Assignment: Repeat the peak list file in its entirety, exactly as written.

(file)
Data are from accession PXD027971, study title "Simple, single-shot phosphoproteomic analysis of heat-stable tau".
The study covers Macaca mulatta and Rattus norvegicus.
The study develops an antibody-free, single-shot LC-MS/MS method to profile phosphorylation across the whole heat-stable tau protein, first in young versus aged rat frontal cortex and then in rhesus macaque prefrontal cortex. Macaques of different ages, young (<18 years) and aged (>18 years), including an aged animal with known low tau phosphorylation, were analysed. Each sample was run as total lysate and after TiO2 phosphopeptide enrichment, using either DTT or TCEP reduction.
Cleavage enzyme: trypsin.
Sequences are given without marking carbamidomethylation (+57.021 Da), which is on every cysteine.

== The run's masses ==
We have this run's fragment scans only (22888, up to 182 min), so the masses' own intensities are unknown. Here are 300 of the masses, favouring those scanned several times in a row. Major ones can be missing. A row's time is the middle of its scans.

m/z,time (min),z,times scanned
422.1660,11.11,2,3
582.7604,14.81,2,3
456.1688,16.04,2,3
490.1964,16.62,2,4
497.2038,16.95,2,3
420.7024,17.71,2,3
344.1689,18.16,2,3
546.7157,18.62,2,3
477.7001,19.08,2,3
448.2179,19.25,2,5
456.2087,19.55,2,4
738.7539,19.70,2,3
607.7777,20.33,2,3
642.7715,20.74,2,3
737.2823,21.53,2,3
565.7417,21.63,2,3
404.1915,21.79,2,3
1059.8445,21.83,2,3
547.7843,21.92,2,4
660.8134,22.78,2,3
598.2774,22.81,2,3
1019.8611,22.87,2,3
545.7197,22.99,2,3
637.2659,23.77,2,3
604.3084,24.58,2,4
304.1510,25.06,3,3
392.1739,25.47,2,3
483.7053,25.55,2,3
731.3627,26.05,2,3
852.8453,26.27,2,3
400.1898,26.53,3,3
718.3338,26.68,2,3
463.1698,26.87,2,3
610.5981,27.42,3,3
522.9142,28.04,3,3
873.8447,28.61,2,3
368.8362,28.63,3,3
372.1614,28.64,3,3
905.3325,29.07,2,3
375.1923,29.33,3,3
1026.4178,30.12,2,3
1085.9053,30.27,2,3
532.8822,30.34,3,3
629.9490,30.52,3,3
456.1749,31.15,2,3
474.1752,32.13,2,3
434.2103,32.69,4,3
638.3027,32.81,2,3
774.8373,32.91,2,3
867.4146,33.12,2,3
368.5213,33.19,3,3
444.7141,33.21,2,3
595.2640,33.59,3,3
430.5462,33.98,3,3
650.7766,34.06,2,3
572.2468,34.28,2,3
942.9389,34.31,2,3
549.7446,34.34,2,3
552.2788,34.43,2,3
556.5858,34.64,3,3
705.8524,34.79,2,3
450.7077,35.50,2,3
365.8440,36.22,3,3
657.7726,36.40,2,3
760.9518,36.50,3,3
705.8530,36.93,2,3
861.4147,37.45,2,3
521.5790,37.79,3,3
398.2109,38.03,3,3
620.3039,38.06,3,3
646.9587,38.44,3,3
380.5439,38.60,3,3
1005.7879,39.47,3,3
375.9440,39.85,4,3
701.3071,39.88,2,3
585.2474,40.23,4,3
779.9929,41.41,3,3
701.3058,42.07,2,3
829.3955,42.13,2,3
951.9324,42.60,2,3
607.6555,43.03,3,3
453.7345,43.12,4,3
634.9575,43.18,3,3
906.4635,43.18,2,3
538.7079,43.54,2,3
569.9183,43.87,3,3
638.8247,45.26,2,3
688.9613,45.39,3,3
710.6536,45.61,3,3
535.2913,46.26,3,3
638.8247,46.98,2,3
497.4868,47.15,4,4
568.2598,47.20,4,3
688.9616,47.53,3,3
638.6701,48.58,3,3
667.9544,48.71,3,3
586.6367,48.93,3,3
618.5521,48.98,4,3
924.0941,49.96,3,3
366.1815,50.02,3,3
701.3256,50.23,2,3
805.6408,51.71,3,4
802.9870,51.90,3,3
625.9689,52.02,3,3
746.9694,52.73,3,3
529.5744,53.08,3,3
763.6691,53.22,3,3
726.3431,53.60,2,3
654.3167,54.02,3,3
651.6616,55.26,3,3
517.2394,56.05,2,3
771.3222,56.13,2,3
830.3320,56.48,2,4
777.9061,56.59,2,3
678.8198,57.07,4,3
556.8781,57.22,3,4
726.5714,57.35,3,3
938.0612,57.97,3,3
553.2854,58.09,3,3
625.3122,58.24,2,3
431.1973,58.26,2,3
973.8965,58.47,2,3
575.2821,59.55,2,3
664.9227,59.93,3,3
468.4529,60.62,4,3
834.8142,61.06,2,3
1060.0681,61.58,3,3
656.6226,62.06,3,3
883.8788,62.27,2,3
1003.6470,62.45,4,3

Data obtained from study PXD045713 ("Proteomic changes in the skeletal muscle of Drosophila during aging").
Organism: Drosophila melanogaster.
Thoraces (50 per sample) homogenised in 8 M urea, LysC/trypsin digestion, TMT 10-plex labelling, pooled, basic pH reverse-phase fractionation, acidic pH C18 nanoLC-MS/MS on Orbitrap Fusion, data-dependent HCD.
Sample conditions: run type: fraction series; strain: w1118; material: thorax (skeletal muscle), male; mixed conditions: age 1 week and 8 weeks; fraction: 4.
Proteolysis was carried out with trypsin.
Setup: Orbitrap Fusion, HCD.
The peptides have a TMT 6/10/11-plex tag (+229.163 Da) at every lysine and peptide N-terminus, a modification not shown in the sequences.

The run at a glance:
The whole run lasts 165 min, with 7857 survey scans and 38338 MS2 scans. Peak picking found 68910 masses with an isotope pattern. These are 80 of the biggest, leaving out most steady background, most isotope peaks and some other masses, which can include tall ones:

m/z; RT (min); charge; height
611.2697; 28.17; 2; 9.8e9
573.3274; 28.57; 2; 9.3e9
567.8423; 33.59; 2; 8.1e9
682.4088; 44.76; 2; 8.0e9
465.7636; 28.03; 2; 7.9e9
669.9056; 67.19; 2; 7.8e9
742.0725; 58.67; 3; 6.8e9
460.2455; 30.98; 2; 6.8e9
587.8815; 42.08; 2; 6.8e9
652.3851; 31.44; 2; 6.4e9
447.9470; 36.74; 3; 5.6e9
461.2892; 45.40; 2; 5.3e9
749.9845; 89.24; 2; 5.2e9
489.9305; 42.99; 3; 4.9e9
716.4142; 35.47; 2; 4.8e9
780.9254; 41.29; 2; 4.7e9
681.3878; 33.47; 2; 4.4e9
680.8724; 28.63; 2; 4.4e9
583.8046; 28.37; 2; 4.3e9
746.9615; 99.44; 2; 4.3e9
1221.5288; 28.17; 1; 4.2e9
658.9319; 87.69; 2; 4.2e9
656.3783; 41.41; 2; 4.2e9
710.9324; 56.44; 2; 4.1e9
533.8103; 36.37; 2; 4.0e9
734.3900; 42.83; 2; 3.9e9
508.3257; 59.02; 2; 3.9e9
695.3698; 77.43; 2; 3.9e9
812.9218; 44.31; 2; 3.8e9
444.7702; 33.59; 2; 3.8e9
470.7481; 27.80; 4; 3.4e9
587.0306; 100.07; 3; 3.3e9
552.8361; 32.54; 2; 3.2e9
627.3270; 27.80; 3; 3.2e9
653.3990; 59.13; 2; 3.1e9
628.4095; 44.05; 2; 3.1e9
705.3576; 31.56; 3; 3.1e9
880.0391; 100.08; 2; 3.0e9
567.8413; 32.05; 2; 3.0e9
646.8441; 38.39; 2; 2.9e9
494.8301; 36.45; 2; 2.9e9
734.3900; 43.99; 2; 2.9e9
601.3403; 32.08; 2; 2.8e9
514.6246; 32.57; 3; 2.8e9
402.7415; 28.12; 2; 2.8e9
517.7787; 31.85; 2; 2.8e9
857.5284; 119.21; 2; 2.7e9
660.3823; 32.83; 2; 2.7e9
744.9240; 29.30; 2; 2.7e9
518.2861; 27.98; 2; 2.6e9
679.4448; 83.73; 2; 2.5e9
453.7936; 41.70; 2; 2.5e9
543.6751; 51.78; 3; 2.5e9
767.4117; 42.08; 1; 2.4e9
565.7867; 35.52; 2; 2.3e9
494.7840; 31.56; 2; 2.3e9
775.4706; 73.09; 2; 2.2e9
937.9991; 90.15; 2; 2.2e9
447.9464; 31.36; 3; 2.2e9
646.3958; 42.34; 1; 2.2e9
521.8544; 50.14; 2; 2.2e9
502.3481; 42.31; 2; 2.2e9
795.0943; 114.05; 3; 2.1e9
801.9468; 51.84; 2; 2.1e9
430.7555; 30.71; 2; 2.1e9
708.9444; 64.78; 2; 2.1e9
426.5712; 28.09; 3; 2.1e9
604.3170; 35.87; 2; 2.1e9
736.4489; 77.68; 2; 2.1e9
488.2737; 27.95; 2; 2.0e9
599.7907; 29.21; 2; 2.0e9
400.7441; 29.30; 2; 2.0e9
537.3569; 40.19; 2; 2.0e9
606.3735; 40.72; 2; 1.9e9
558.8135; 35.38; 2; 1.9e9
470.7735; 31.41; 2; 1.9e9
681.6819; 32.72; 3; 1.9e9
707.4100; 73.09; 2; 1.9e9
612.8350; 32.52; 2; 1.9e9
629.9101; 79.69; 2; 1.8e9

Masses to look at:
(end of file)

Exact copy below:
Data are from accession PXD027971, study title "Simple, single-shot phosphoproteomic analysis of heat-stable tau".
The study covers Macaca mulatta and Rattus norvegicus.
The study develops an antibody-free, single-shot LC-MS/MS method to profile phosphorylation across the whole heat-stable tau protein, first in young versus aged rat frontal cortex and then in rhesus macaque prefrontal cortex. Macaques of different ages, young (<18 years) and aged (>18 years), including an aged animal with known low tau phosphorylation, were analysed. Each sample was run as total lysate and after TiO2 phosphopeptide enrichment, using either DTT or TCEP reduction.
Cleavage enzyme: trypsin.
Sequences are given without marking carbamidomethylation (+57.021 Da), which is on every cysteine.

== The run's masses ==
We have this run's fragment scans only (22888, up to 182 min), so the masses' own intensities are unknown. Here are 300 of the masses, favouring those scanned several times in a row. Major ones can be missing. A row's time is the middle of its scans.

m/z,time (min),z,times scanned
422.1660,11.11,2,3
582.7604,14.81,2,3
456.1688,16.04,2,3
490.1964,16.62,2,4
497.2038,16.95,2,3
420.7024,17.71,2,3
344.1689,18.16,2,3
546.7157,18.62,2,3
477.7001,19.08,2,3
448.2179,19.25,2,5
456.2087,19.55,2,4
738.7539,19.70,2,3
607.7777,20.33,2,3
642.7715,20.74,2,3
737.2823,21.53,2,3
565.7417,21.63,2,3
404.1915,21.79,2,3
1059.8445,21.83,2,3
547.7843,21.92,2,4
660.8134,22.78,2,3
598.2774,22.81,2,3
1019.8611,22.87,2,3
545.7197,22.99,2,3
637.2659,23.77,2,3
604.3084,24.58,2,4
304.1510,25.06,3,3
392.1739,25.47,2,3
483.7053,25.55,2,3
731.3627,26.05,2,3
852.8453,26.27,2,3
400.1898,26.53,3,3
718.3338,26.68,2,3
463.1698,26.87,2,3
610.5981,27.42,3,3
522.9142,28.04,3,3
873.8447,28.61,2,3
368.8362,28.63,3,3
372.1614,28.64,3,3
905.3325,29.07,2,3
375.1923,29.33,3,3
1026.4178,30.12,2,3
1085.9053,30.27,2,3
532.8822,30.34,3,3
629.9490,30.52,3,3
456.1749,31.15,2,3
474.1752,32.13,2,3
434.2103,32.69,4,3
638.3027,32.81,2,3
774.8373,32.91,2,3
867.4146,33.12,2,3
368.5213,33.19,3,3
444.7141,33.21,2,3
595.2640,33.59,3,3
430.5462,33.98,3,3
650.7766,34.06,2,3
572.2468,34.28,2,3
942.9389,34.31,2,3
549.7446,34.34,2,3
552.2788,34.43,2,3
556.5858,34.64,3,3
705.8524,34.79,2,3
450.7077,35.50,2,3
365.8440,36.22,3,3
657.7726,36.40,2,3
760.9518,36.50,3,3
705.8530,36.93,2,3
861.4147,37.45,2,3
521.5790,37.79,3,3
398.2109,38.03,3,3
620.3039,38.06,3,3
646.9587,38.44,3,3
380.5439,38.60,3,3
1005.7879,39.47,3,3
375.9440,39.85,4,3
701.3071,39.88,2,3
585.2474,40.23,4,3
779.9929,41.41,3,3
701.3058,42.07,2,3
829.3955,42.13,2,3
951.9324,42.60,2,3
607.6555,43.03,3,3
453.7345,43.12,4,3
634.9575,43.18,3,3
906.4635,43.18,2,3
538.7079,43.54,2,3
569.9183,43.87,3,3
638.8247,45.26,2,3
688.9613,45.39,3,3
710.6536,45.61,3,3
535.2913,46.26,3,3
638.8247,46.98,2,3
497.4868,47.15,4,4
568.2598,47.20,4,3
688.9616,47.53,3,3
638.6701,48.58,3,3
667.9544,48.71,3,3
586.6367,48.93,3,3
618.5521,48.98,4,3
924.0941,49.96,3,3
366.1815,50.02,3,3
701.3256,50.23,2,3
805.6408,51.71,3,4
802.9870,51.90,3,3
625.9689,52.02,3,3
746.9694,52.73,3,3
529.5744,53.08,3,3
763.6691,53.22,3,3
726.3431,53.60,2,3
654.3167,54.02,3,3
651.6616,55.26,3,3
517.2394,56.05,2,3
771.3222,56.13,2,3
830.3320,56.48,2,4
777.9061,56.59,2,3
678.8198,57.07,4,3
556.8781,57.22,3,4
726.5714,57.35,3,3
938.0612,57.97,3,3
553.2854,58.09,3,3
625.3122,58.24,2,3
431.1973,58.26,2,3
973.8965,58.47,2,3
575.2821,59.55,2,3
664.9227,59.93,3,3
468.4529,60.62,4,3
834.8142,61.06,2,3
1060.0681,61.58,3,3
656.6226,62.06,3,3
883.8788,62.27,2,3
1003.6470,62.45,4,3

Data obtained from study PXD045713 ("Proteomic changes in the skeletal muscle of Drosophila during aging").
Organism: Drosophila melanogaster.
Thoraces (50 per sample) homogenised in 8 M urea, LysC/trypsin digestion, TMT 10-plex labelling, pooled, basic pH reverse-phase fractionation, acidic pH C18 nanoLC-MS/MS on Orbitrap Fusion, data-dependent HCD.
Sample conditions: run type: fraction series; strain: w1118; material: thorax (skeletal muscle), male; mixed conditions: age 1 week and 8 weeks; fraction: 4.
Proteolysis was carried out with trypsin.
Setup: Orbitrap Fusion, HCD.
The peptides have a TMT 6/10/11-plex tag (+229.163 Da) at every lysine and peptide N-terminus, a modification not shown in the sequences.

The run at a glance:
The whole run lasts 165 min, with 7857 survey scans and 38338 MS2 scans. Peak picking found 68910 masses with an isotope pattern. These are 80 of the biggest, leaving out most steady background, most isotope peaks and some other masses, which can include tall ones:

m/z; RT (min); charge; height
611.2697; 28.17; 2; 9.8e9
573.3274; 28.57; 2; 9.3e9
567.8423; 33.59; 2; 8.1e9
682.4088; 44.76; 2; 8.0e9
465.7636; 28.03; 2; 7.9e9
669.9056; 67.19; 2; 7.8e9
742.0725; 58.67; 3; 6.8e9
460.2455; 30.98; 2; 6.8e9
587.8815; 42.08; 2; 6.8e9
652.3851; 31.44; 2; 6.4e9
447.9470; 36.74; 3; 5.6e9
461.2892; 45.40; 2; 5.3e9
749.9845; 89.24; 2; 5.2e9
489.9305; 42.99; 3; 4.9e9
716.4142; 35.47; 2; 4.8e9
780.9254; 41.29; 2; 4.7e9
681.3878; 33.47; 2; 4.4e9
680.8724; 28.63; 2; 4.4e9
583.8046; 28.37; 2; 4.3e9
746.9615; 99.44; 2; 4.3e9
1221.5288; 28.17; 1; 4.2e9
658.9319; 87.69; 2; 4.2e9
656.3783; 41.41; 2; 4.2e9
710.9324; 56.44; 2; 4.1e9
533.8103; 36.37; 2; 4.0e9
734.3900; 42.83; 2; 3.9e9
508.3257; 59.02; 2; 3.9e9
695.3698; 77.43; 2; 3.9e9
812.9218; 44.31; 2; 3.8e9
444.7702; 33.59; 2; 3.8e9
470.7481; 27.80; 4; 3.4e9
587.0306; 100.07; 3; 3.3e9
552.8361; 32.54; 2; 3.2e9
627.3270; 27.80; 3; 3.2e9
653.3990; 59.13; 2; 3.1e9
628.4095; 44.05; 2; 3.1e9
705.3576; 31.56; 3; 3.1e9
880.0391; 100.08; 2; 3.0e9
567.8413; 32.05; 2; 3.0e9
646.8441; 38.39; 2; 2.9e9
494.8301; 36.45; 2; 2.9e9
734.3900; 43.99; 2; 2.9e9
601.3403; 32.08; 2; 2.8e9
514.6246; 32.57; 3; 2.8e9
402.7415; 28.12; 2; 2.8e9
517.7787; 31.85; 2; 2.8e9
857.5284; 119.21; 2; 2.7e9
660.3823; 32.83; 2; 2.7e9
744.9240; 29.30; 2; 2.7e9
518.2861; 27.98; 2; 2.6e9
679.4448; 83.73; 2; 2.5e9
453.7936; 41.70; 2; 2.5e9
543.6751; 51.78; 3; 2.5e9
767.4117; 42.08; 1; 2.4e9
565.7867; 35.52; 2; 2.3e9
494.7840; 31.56; 2; 2.3e9
775.4706; 73.09; 2; 2.2e9
937.9991; 90.15; 2; 2.2e9
447.9464; 31.36; 3; 2.2e9
646.3958; 42.34; 1; 2.2e9
521.8544; 50.14; 2; 2.2e9
502.3481; 42.31; 2; 2.2e9
795.0943; 114.05; 3; 2.1e9
801.9468; 51.84; 2; 2.1e9
430.7555; 30.71; 2; 2.1e9
708.9444; 64.78; 2; 2.1e9
426.5712; 28.09; 3; 2.1e9
604.3170; 35.87; 2; 2.1e9
736.4489; 77.68; 2; 2.1e9
488.2737; 27.95; 2; 2.0e9
599.7907; 29.21; 2; 2.0e9
400.7441; 29.30; 2; 2.0e9
537.3569; 40.19; 2; 2.0e9
606.3735; 40.72; 2; 1.9e9
558.8135; 35.38; 2; 1.9e9
470.7735; 31.41; 2; 1.9e9
681.6819; 32.72; 3; 1.9e9
707.4100; 73.09; 2; 1.9e9
612.8350; 32.52; 2; 1.9e9
629.9101; 79.69; 2; 1.8e9

Masses to look at: